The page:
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cleanup last won the day on January 14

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  1. cleanup

    dental loupes

    Any form of close work can affect your vision, IMO. I'm no optometrist though. I know my eyes have gotten a lot worse the last few years. I'm sure some of that is just aging/genetics, but I highly doubt staring at a virtual image of a tooth 6 inches from your eyeballs (not really but the loupes make it seem that way) helps.
  2. You can use it for corporate expenses, including buying a practice and paying for anything else related to your practice of dentistry (let's just say there's a reason why health professionals like taking CE while on vacation). You can also invest with it, but those investments are taxed very heavily and there's a lot of gray area around what can be done: http://www.kellysantini.com/articles/professional-corporations-investment-restrictions-guidelines-and-options-delivering-healthy To be frank, at the end of the day, the gist of it is "Do whatever you want, but when the CRA comes knocking, you better be able to justify it."
  3. cleanup

    Being queer in healthcare

    More people prefer female dental professionals than male. They're seen as gentler, more empathic, more trustworthy, etc. I think where you work would impact your experience as an LGBTQ provider more than the role you fill. The closer you are to a metropolitan center the less it'll be a thing.
  4. cleanup

    Exam week stress

    Done. I split your post off for you. See the main forum.
  5. cleanup

    Exam week stress

    We all need space to complain about our woes, but you might want to make a new thread instead of hijacking OP's, not to mention re-reading my post a few times. If you'd like me to make the new thread for you let me know.
  6. House of Tea in Rosedale is where its at for high quality loose-leaf. I find the places in Chinatown a bit hit or miss, but good for counter/sit-down tea.
  7. cleanup

    Exam week stress

    Approach the situation with gratitude first, fear second. Realize there are way, way bigger things that are going to worry you in your life than exams. Realize that your perspective is limited right now and zooming out from your life as a whole is going to help you gain a broader sense of "Wow, in the end, this doesn't matter all that much. I just gotta do my best, and whatever happens, happens." Good luck.
  8. It's $60. What do you have to lose? If the score's low again then sure, take it again. But hemming and hawing over $60 over what could be a big deal (for you) isn't worth the time.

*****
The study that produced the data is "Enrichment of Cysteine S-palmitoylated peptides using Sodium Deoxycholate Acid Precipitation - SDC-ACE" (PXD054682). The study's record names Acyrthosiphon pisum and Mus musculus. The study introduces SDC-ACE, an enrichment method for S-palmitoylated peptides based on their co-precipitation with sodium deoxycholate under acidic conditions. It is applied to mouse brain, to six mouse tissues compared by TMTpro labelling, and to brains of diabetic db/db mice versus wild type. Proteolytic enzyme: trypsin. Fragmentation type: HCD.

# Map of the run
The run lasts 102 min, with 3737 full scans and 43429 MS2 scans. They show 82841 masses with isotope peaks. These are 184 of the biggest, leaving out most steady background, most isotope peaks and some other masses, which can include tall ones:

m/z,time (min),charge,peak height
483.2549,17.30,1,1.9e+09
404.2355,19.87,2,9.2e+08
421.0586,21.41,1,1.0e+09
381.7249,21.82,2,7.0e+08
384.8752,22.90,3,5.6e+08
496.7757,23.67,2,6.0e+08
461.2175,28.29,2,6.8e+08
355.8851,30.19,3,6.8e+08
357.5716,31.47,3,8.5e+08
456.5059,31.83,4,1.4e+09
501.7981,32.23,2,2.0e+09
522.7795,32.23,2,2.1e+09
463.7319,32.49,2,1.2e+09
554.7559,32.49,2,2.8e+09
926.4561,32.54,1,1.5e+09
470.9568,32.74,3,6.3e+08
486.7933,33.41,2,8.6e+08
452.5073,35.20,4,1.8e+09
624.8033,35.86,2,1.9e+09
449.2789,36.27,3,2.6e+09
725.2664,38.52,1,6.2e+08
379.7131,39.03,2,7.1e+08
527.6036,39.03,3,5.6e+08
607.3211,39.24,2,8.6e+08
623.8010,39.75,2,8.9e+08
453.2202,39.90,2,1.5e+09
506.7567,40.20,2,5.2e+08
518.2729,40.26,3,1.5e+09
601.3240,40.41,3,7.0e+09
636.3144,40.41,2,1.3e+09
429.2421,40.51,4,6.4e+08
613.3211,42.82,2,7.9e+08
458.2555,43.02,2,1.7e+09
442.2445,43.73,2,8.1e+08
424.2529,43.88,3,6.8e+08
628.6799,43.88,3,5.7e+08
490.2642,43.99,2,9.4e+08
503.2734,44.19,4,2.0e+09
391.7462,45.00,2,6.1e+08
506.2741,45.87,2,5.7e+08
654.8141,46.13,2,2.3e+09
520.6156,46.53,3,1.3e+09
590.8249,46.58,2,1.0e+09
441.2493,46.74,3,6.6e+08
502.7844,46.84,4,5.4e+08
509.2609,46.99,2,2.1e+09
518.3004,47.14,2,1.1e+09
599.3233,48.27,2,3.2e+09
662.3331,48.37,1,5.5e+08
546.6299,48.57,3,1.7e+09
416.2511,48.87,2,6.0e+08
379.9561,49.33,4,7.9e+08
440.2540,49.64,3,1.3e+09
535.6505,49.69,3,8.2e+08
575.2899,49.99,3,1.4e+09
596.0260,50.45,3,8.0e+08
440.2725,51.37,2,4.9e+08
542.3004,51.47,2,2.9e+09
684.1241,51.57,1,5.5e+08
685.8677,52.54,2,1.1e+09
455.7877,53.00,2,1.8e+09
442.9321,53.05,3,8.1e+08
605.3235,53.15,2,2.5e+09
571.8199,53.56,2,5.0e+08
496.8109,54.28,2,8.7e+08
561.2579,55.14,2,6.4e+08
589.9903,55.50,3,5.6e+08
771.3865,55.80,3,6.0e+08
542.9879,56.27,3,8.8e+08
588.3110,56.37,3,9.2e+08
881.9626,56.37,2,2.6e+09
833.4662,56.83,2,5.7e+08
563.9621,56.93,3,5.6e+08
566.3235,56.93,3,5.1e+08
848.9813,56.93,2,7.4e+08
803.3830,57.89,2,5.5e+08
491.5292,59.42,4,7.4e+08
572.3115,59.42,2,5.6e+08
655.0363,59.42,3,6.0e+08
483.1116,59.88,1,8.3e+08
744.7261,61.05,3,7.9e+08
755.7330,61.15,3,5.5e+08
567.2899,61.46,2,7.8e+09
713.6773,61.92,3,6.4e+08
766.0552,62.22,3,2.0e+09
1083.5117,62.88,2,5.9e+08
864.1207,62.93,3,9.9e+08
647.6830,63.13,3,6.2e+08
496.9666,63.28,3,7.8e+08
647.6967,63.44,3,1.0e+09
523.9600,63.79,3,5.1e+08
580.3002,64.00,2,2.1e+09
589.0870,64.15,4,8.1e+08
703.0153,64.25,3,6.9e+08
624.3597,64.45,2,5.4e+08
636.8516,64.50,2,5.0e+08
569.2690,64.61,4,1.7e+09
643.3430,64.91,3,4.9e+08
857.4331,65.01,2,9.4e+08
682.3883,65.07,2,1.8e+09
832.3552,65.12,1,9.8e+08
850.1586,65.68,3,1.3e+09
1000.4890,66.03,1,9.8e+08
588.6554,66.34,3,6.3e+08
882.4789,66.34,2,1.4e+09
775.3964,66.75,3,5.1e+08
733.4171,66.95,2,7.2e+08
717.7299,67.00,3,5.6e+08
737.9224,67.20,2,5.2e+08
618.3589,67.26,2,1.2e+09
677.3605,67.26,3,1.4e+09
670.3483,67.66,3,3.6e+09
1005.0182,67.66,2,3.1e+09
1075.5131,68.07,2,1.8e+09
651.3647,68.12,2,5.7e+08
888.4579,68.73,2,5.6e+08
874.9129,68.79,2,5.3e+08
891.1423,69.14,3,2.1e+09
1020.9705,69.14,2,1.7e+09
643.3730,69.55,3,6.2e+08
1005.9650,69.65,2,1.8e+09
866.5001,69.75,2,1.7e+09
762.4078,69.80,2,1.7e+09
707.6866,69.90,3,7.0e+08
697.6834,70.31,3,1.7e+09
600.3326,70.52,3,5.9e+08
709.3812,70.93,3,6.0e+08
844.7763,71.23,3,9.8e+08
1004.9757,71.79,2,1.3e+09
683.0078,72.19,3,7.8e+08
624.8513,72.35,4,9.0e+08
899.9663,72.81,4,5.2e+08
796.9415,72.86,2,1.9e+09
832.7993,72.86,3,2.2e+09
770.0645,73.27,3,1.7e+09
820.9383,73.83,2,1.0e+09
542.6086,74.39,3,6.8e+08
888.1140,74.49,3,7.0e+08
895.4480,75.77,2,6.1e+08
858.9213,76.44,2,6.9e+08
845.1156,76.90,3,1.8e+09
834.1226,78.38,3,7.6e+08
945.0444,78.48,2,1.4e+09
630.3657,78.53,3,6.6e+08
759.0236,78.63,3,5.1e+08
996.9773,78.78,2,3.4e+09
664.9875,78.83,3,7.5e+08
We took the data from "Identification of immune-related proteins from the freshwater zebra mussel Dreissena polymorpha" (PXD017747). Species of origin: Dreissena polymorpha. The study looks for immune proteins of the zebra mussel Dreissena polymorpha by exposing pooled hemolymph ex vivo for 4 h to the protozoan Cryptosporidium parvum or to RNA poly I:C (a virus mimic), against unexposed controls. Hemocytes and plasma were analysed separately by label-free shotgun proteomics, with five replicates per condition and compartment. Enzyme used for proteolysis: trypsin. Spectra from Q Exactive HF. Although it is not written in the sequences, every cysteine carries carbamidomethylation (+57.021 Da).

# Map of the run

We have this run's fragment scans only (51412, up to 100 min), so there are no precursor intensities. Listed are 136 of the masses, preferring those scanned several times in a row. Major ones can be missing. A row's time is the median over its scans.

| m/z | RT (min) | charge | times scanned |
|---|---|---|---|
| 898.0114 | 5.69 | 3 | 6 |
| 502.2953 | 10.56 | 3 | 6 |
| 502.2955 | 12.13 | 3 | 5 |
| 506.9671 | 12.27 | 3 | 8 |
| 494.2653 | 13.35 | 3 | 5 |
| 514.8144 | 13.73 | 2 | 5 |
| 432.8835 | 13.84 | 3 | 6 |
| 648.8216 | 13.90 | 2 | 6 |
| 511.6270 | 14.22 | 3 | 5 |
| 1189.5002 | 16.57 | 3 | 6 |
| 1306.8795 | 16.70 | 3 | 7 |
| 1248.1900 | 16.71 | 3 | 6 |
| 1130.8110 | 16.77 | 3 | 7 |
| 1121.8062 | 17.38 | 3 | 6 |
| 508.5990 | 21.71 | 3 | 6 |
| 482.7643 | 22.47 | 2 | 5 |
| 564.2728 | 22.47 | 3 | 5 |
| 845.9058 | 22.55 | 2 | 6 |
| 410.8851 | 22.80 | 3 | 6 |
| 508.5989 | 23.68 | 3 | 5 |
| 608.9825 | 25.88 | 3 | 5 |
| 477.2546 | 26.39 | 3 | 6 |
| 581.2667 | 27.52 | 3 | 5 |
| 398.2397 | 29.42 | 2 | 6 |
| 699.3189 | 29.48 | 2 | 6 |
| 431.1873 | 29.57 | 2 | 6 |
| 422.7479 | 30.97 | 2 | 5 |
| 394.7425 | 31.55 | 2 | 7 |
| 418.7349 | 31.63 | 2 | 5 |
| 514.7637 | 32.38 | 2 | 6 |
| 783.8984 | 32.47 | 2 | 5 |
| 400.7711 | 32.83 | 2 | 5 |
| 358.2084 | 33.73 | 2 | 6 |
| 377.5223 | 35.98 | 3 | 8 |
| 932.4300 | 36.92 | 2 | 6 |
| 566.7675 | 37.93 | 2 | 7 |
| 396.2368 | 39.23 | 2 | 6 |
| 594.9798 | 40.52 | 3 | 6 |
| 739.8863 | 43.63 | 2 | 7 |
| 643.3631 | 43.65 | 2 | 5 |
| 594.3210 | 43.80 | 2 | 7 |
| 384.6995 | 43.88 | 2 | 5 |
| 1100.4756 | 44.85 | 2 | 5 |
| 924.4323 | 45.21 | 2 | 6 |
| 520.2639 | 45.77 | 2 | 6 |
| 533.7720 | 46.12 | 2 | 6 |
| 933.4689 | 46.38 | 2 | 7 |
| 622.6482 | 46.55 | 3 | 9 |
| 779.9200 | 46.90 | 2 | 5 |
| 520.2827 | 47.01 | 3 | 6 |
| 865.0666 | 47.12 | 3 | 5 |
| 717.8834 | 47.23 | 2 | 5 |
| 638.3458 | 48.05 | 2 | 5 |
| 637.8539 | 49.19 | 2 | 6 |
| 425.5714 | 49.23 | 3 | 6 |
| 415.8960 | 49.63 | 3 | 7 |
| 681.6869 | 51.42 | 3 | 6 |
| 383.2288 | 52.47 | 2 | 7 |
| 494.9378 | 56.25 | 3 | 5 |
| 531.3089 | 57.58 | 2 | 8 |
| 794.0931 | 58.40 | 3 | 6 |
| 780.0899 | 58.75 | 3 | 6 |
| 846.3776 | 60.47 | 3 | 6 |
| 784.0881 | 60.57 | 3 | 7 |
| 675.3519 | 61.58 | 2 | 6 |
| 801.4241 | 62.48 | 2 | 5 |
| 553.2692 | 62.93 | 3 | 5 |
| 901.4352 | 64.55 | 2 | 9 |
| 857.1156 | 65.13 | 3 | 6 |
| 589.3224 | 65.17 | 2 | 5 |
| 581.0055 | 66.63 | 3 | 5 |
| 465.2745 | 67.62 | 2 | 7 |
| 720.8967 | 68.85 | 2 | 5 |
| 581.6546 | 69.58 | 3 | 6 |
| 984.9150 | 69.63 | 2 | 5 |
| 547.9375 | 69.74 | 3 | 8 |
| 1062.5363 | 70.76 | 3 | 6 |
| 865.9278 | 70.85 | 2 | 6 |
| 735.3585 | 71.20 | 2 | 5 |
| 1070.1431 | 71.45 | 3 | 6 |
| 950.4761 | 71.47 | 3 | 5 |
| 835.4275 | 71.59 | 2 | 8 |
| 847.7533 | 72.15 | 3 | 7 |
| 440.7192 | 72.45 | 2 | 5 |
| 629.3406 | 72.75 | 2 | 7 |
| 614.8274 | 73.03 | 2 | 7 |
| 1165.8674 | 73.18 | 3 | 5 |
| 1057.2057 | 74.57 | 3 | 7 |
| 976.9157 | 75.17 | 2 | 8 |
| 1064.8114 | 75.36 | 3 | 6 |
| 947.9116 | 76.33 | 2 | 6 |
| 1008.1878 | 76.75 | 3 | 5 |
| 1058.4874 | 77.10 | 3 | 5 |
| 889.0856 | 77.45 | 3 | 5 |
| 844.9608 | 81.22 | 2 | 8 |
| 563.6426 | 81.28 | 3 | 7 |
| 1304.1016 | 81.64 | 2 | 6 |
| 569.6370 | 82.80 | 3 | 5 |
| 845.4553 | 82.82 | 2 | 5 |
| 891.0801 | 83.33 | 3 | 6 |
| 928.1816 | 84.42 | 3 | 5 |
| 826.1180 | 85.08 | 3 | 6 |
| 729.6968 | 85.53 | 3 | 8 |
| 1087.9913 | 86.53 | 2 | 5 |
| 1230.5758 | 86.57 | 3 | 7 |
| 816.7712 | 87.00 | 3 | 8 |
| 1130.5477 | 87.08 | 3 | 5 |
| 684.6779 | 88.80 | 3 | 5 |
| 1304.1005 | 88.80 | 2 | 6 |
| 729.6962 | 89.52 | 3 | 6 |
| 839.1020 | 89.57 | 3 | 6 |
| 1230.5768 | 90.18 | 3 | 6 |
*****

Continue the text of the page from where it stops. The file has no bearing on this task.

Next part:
9. cleanup

    dental loupes

    In my class specifically I don't think so but there are a few I know who never bothered. And personally I use them less and less for certain things namely anterior composites and extractions. I can work without loupes if I really have to.
  10. cleanup

    dental loupes

    Don't buy a set before you start. Buy a set like halfway through your pre-clinical stuff, once you have an idea of "Oh, this is how I sit." Even then you're likely to change posture and all sorts of things (and may buy another pair before you graduate like I did) but at least you have a semblance of an idea of what sitting at a mannequin/patient chair is like. Buying loupes (or doing anything really) before hand is over-eager and ill-advised.
  11. cleanup

    dental loupes

    The best ones are whatever feels best on you. You have to try them on. I would also make sure you're buying your local rep, not just the loupes. The level of support you receive and how friendly/accommodating the service people are is important. I have two pairs of ExamVisions, the 3.5x Keplers I use now are great. I use Lumadent lights/batteries.
  12. I will be blunt, but not uncouth. I have to respectfully disagree. Everything is impermanent, including people. Everything changes, and so can you. I sure have. The deepest cores of myself. And it continues. It is usually a result of either eliciting events, including success, trauma, failure, loss, or intense, concerted self-introspection and self-development, or more commonly, a combination of the two. Even if it's a question that we could argue til the end of time, which would you rather believe? That people cannot change (and thus people cannot improve themselves), or that people can (and thus have the ability to master their own present). The definition of humanity is self-awareness. There's a space between a stimulus, an emotion, a thought, and what we do. My instinct tells me you think people are the way they are because of somebody who did something, said something, or bestowed something on you, and you didn't agree with their perspective or the intent with which they did this act. I used to feel the same way you did. Maybe you thought they would change with time, or you thought you could change them. These are problems everyone encounters, but they are certainly not evidence that "people are who they are." How do you know? They, and you, have not lived out your entire lives yet. If you want to learn more about that space, and how mastering it can result in profound change in yourself (as well as an increased ability to deal with people who seemingly, do not change), feel free to PM me.